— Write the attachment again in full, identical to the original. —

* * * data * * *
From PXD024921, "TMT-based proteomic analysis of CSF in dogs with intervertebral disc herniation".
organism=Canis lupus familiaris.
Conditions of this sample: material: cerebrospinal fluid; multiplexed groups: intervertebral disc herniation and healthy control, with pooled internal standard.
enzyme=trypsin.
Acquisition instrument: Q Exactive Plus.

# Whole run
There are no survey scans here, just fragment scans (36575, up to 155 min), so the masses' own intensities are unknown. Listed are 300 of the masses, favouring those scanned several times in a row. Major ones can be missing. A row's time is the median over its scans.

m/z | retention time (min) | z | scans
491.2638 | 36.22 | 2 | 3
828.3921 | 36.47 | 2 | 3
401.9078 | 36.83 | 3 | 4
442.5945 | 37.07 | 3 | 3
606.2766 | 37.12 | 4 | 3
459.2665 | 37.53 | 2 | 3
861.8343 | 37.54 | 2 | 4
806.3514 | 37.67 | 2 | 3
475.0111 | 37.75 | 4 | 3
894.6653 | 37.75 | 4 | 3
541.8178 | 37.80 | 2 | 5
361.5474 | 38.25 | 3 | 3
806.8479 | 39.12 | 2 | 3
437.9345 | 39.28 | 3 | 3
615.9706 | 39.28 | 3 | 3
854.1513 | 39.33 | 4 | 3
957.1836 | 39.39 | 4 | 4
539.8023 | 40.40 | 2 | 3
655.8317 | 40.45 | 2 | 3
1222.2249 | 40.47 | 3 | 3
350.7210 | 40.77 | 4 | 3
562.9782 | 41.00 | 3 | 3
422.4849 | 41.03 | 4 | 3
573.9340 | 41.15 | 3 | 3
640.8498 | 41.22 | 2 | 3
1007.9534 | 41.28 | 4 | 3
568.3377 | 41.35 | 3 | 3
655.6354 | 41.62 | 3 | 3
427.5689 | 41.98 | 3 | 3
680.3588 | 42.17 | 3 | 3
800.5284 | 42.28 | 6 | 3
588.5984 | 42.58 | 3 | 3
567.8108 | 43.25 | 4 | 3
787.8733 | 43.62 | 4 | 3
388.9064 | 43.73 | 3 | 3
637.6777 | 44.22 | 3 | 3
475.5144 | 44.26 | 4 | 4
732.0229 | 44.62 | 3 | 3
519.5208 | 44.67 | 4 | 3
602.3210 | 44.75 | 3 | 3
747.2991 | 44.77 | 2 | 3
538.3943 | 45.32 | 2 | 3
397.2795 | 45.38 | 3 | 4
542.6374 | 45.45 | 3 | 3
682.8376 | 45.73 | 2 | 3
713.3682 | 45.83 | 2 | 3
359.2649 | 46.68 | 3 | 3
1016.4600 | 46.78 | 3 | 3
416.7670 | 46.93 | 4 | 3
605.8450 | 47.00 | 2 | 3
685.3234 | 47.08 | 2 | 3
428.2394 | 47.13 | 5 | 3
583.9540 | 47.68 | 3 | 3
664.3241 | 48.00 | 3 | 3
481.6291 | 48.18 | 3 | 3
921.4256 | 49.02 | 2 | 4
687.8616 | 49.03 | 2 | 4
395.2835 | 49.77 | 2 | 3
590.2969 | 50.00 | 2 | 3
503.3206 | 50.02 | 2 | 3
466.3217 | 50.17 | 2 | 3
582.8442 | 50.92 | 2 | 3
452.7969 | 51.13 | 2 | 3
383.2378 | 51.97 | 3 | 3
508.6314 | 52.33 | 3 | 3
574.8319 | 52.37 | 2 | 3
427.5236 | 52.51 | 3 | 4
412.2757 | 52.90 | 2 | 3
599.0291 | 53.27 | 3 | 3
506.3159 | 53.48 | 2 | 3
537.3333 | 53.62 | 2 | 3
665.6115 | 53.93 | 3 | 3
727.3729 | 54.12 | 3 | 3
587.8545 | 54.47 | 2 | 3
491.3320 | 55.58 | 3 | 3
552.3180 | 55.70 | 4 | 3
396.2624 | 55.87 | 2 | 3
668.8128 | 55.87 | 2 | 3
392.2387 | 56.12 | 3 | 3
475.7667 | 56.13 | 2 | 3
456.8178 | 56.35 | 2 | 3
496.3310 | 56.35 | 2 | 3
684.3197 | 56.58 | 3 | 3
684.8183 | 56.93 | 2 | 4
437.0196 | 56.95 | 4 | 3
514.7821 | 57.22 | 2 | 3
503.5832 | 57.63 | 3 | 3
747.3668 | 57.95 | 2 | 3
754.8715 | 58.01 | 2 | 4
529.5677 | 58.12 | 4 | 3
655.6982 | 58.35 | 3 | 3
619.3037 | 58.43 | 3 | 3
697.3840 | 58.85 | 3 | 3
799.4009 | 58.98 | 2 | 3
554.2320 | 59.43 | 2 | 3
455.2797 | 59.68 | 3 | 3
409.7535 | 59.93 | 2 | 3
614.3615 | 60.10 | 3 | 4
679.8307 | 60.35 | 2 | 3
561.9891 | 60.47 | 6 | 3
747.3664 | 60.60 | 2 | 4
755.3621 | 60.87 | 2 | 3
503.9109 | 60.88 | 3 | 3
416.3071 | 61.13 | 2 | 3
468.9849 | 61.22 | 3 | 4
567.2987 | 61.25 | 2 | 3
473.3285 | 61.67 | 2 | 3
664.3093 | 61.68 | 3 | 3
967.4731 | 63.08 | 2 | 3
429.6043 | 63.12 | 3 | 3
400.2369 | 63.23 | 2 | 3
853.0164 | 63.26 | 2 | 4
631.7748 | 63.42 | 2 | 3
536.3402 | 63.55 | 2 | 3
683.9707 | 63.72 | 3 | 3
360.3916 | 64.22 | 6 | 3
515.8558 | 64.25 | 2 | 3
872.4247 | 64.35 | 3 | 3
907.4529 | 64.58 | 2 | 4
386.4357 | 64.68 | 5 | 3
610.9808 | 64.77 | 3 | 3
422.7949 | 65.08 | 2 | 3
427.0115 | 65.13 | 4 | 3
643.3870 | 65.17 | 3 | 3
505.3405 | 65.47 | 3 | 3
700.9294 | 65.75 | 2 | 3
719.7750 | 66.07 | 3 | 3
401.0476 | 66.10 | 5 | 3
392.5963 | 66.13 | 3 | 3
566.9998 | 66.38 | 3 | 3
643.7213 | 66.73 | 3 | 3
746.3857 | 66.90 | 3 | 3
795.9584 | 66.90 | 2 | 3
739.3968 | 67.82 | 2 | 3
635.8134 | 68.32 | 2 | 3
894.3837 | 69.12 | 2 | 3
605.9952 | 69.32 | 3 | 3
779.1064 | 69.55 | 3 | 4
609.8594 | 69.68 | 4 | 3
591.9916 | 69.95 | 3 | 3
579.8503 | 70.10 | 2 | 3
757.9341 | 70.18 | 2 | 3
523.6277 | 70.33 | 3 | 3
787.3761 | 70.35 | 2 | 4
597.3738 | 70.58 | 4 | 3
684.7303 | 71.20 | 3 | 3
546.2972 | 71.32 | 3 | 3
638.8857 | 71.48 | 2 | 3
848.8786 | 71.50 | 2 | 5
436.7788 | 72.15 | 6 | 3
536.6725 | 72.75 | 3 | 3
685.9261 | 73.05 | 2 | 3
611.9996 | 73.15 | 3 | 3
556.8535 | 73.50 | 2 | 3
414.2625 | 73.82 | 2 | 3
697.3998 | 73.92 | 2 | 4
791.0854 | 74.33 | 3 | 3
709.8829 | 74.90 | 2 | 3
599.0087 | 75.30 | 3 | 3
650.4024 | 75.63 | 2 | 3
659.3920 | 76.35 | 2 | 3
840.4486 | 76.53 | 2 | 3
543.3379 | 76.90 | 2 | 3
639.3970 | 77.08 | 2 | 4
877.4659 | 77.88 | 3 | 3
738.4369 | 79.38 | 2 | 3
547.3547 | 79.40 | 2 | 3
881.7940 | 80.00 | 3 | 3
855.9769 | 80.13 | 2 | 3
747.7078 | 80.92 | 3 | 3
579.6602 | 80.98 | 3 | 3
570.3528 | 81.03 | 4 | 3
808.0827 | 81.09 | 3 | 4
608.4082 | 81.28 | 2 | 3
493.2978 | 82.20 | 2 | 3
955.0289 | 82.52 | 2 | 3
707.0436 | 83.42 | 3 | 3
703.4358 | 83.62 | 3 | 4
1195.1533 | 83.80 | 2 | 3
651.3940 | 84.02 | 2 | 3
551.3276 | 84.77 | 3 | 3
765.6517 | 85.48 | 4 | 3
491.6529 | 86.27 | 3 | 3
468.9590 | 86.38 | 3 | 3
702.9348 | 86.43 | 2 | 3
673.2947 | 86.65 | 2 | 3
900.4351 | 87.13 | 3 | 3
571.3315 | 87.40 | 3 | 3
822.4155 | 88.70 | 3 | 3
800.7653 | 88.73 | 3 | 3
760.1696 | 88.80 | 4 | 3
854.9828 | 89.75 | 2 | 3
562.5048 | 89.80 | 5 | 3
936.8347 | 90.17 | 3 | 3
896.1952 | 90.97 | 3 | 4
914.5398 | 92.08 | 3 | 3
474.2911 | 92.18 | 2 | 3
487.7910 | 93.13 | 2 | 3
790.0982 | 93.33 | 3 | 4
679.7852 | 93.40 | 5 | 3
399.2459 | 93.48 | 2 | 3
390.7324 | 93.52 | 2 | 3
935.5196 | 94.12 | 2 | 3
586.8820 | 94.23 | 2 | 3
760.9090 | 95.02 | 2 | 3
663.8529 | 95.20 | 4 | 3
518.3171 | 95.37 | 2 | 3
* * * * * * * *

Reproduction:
From PXD024921, "TMT-based proteomic analysis of CSF in dogs with intervertebral disc herniation".
organism=Canis lupus familiaris.
Conditions of this sample: material: cerebrospinal fluid; multiplexed groups: intervertebral disc herniation and healthy control, with pooled internal standard.
enzyme=trypsin.
Acquisition instrument: Q Exactive Plus.

# Whole run
There are no survey scans here, just fragment scans (36575, up to 155 min), so the masses' own intensities are unknown. Listed are 300 of the masses, favouring those scanned several times in a row. Major ones can be missing. A row's time is the median over its scans.

m/z | retention time (min) | z | scans
491.2638 | 36.22 | 2 | 3
828.3921 | 36.47 | 2 | 3
401.9078 | 36.83 | 3 | 4
442.5945 | 37.07 | 3 | 3
606.2766 | 37.12 | 4 | 3
459.2665 | 37.53 | 2 | 3
861.8343 | 37.54 | 2 | 4
806.3514 | 37.67 | 2 | 3
475.0111 | 37.75 | 4 | 3
894.6653 | 37.75 | 4 | 3
541.8178 | 37.80 | 2 | 5
361.5474 | 38.25 | 3 | 3
806.8479 | 39.12 | 2 | 3
437.9345 | 39.28 | 3 | 3
615.9706 | 39.28 | 3 | 3
854.1513 | 39.33 | 4 | 3
957.1836 | 39.39 | 4 | 4
539.8023 | 40.40 | 2 | 3
655.8317 | 40.45 | 2 | 3
1222.2249 | 40.47 | 3 | 3
350.7210 | 40.77 | 4 | 3
562.9782 | 41.00 | 3 | 3
422.4849 | 41.03 | 4 | 3
573.9340 | 41.15 | 3 | 3
640.8498 | 41.22 | 2 | 3
1007.9534 | 41.28 | 4 | 3
568.3377 | 41.35 | 3 | 3
655.6354 | 41.62 | 3 | 3
427.5689 | 41.98 | 3 | 3
680.3588 | 42.17 | 3 | 3
800.5284 | 42.28 | 6 | 3
588.5984 | 42.58 | 3 | 3
567.8108 | 43.25 | 4 | 3
787.8733 | 43.62 | 4 | 3
388.9064 | 43.73 | 3 | 3
637.6777 | 44.22 | 3 | 3
475.5144 | 44.26 | 4 | 4
732.0229 | 44.62 | 3 | 3
519.5208 | 44.67 | 4 | 3
602.3210 | 44.75 | 3 | 3
747.2991 | 44.77 | 2 | 3
538.3943 | 45.32 | 2 | 3
397.2795 | 45.38 | 3 | 4
542.6374 | 45.45 | 3 | 3
682.8376 | 45.73 | 2 | 3
713.3682 | 45.83 | 2 | 3
359.2649 | 46.68 | 3 | 3
1016.4600 | 46.78 | 3 | 3
416.7670 | 46.93 | 4 | 3
605.8450 | 47.00 | 2 | 3
685.3234 | 47.08 | 2 | 3
428.2394 | 47.13 | 5 | 3
583.9540 | 47.68 | 3 | 3
664.3241 | 48.00 | 3 | 3
481.6291 | 48.18 | 3 | 3
921.4256 | 49.02 | 2 | 4
687.8616 | 49.03 | 2 | 4
395.2835 | 49.77 | 2 | 3
590.2969 | 50.00 | 2 | 3
503.3206 | 50.02 | 2 | 3
466.3217 | 50.17 | 2 | 3
582.8442 | 50.92 | 2 | 3
452.7969 | 51.13 | 2 | 3
383.2378 | 51.97 | 3 | 3
508.6314 | 52.33 | 3 | 3
574.8319 | 52.37 | 2 | 3
427.5236 | 52.51 | 3 | 4
412.2757 | 52.90 | 2 | 3
599.0291 | 53.27 | 3 | 3
506.3159 | 53.48 | 2 | 3
537.3333 | 53.62 | 2 | 3
665.6115 | 53.93 | 3 | 3
727.3729 | 54.12 | 3 | 3
587.8545 | 54.47 | 2 | 3
491.3320 | 55.58 | 3 | 3
552.3180 | 55.70 | 4 | 3
396.2624 | 55.87 | 2 | 3
668.8128 | 55.87 | 2 | 3
392.2387 | 56.12 | 3 | 3
475.7667 | 56.13 | 2 | 3
456.8178 | 56.35 | 2 | 3
496.3310 | 56.35 | 2 | 3
684.3197 | 56.58 | 3 | 3
684.8183 | 56.93 | 2 | 4
437.0196 | 56.95 | 4 | 3
514.7821 | 57.22 | 2 | 3
503.5832 | 57.63 | 3 | 3
747.3668 | 57.95 | 2 | 3
754.8715 | 58.01 | 2 | 4
529.5677 | 58.12 | 4 | 3
655.6982 | 58.35 | 3 | 3
619.3037 | 58.43 | 3 | 3
697.3840 | 58.85 | 3 | 3
799.4009 | 58.98 | 2 | 3
554.2320 | 59.43 | 2 | 3
455.2797 | 59.68 | 3 | 3
409.7535 | 59.93 | 2 | 3
614.3615 | 60.10 | 3 | 4
679.8307 | 60.35 | 2 | 3
561.9891 | 60.47 | 6 | 3
747.3664 | 60.60 | 2 | 4
755.3621 | 60.87 | 2 | 3
503.9109 | 60.88 | 3 | 3
416.3071 | 61.13 | 2 | 3
468.9849 | 61.22 | 3 | 4
567.2987 | 61.25 | 2 | 3
473.3285 | 61.67 | 2 | 3
664.3093 | 61.68 | 3 | 3
967.4731 | 63.08 | 2 | 3
429.6043 | 63.12 | 3 | 3
400.2369 | 63.23 | 2 | 3
853.0164 | 63.26 | 2 | 4
631.7748 | 63.42 | 2 | 3
536.3402 | 63.55 | 2 | 3
683.9707 | 63.72 | 3 | 3
360.3916 | 64.22 | 6 | 3
515.8558 | 64.25 | 2 | 3
872.4247 | 64.35 | 3 | 3
907.4529 | 64.58 | 2 | 4
386.4357 | 64.68 | 5 | 3
610.9808 | 64.77 | 3 | 3
422.7949 | 65.08 | 2 | 3
427.0115 | 65.13 | 4 | 3
643.3870 | 65.17 | 3 | 3
505.3405 | 65.47 | 3 | 3
700.9294 | 65.75 | 2 | 3
719.7750 | 66.07 | 3 | 3
401.0476 | 66.10 | 5 | 3
392.5963 | 66.13 | 3 | 3
566.9998 | 66.38 | 3 | 3
643.7213 | 66.73 | 3 | 3
746.3857 | 66.90 | 3 | 3
795.9584 | 66.90 | 2 | 3
739.3968 | 67.82 | 2 | 3
635.8134 | 68.32 | 2 | 3
894.3837 | 69.12 | 2 | 3
605.9952 | 69.32 | 3 | 3
779.1064 | 69.55 | 3 | 4
609.8594 | 69.68 | 4 | 3
591.9916 | 69.95 | 3 | 3
579.8503 | 70.10 | 2 | 3
757.9341 | 70.18 | 2 | 3
523.6277 | 70.33 | 3 | 3
787.3761 | 70.35 | 2 | 4
597.3738 | 70.58 | 4 | 3
684.7303 | 71.20 | 3 | 3
546.2972 | 71.32 | 3 | 3
638.8857 | 71.48 | 2 | 3
848.8786 | 71.50 | 2 | 5
436.7788 | 72.15 | 6 | 3
536.6725 | 72.75 | 3 | 3
685.9261 | 73.05 | 2 | 3
611.9996 | 73.15 | 3 | 3
556.8535 | 73.50 | 2 | 3
414.2625 | 73.82 | 2 | 3
697.3998 | 73.92 | 2 | 4
791.0854 | 74.33 | 3 | 3
709.8829 | 74.90 | 2 | 3
599.0087 | 75.30 | 3 | 3
650.4024 | 75.63 | 2 | 3
659.3920 | 76.35 | 2 | 3
840.4486 | 76.53 | 2 | 3
543.3379 | 76.90 | 2 | 3
639.3970 | 77.08 | 2 | 4
877.4659 | 77.88 | 3 | 3
738.4369 | 79.38 | 2 | 3
547.3547 | 79.40 | 2 | 3
881.7940 | 80.00 | 3 | 3
855.9769 | 80.13 | 2 | 3
747.7078 | 80.92 | 3 | 3
579.6602 | 80.98 | 3 | 3
570.3528 | 81.03 | 4 | 3
808.0827 | 81.09 | 3 | 4
608.4082 | 81.28 | 2 | 3
493.2978 | 82.20 | 2 | 3
955.0289 | 82.52 | 2 | 3
707.0436 | 83.42 | 3 | 3
703.4358 | 83.62 | 3 | 4
1195.1533 | 83.80 | 2 | 3
651.3940 | 84.02 | 2 | 3
551.3276 | 84.77 | 3 | 3
765.6517 | 85.48 | 4 | 3
491.6529 | 86.27 | 3 | 3
468.9590 | 86.38 | 3 | 3
702.9348 | 86.43 | 2 | 3
673.2947 | 86.65 | 2 | 3
900.4351 | 87.13 | 3 | 3
571.3315 | 87.40 | 3 | 3
822.4155 | 88.70 | 3 | 3
800.7653 | 88.73 | 3 | 3
760.1696 | 88.80 | 4 | 3
854.9828 | 89.75 | 2 | 3
562.5048 | 89.80 | 5 | 3
936.8347 | 90.17 | 3 | 3
896.1952 | 90.97 | 3 | 4
914.5398 | 92.08 | 3 | 3
474.2911 | 92.18 | 2 | 3
487.7910 | 93.13 | 2 | 3
790.0982 | 93.33 | 3 | 4
679.7852 | 93.40 | 5 | 3
399.2459 | 93.48 | 2 | 3
390.7324 | 93.52 | 2 | 3
935.5196 | 94.12 | 2 | 3
586.8820 | 94.23 | 2 | 3
760.9090 | 95.02 | 2 | 3
663.8529 | 95.20 | 4 | 3
518.3171 | 95.37 | 2 | 3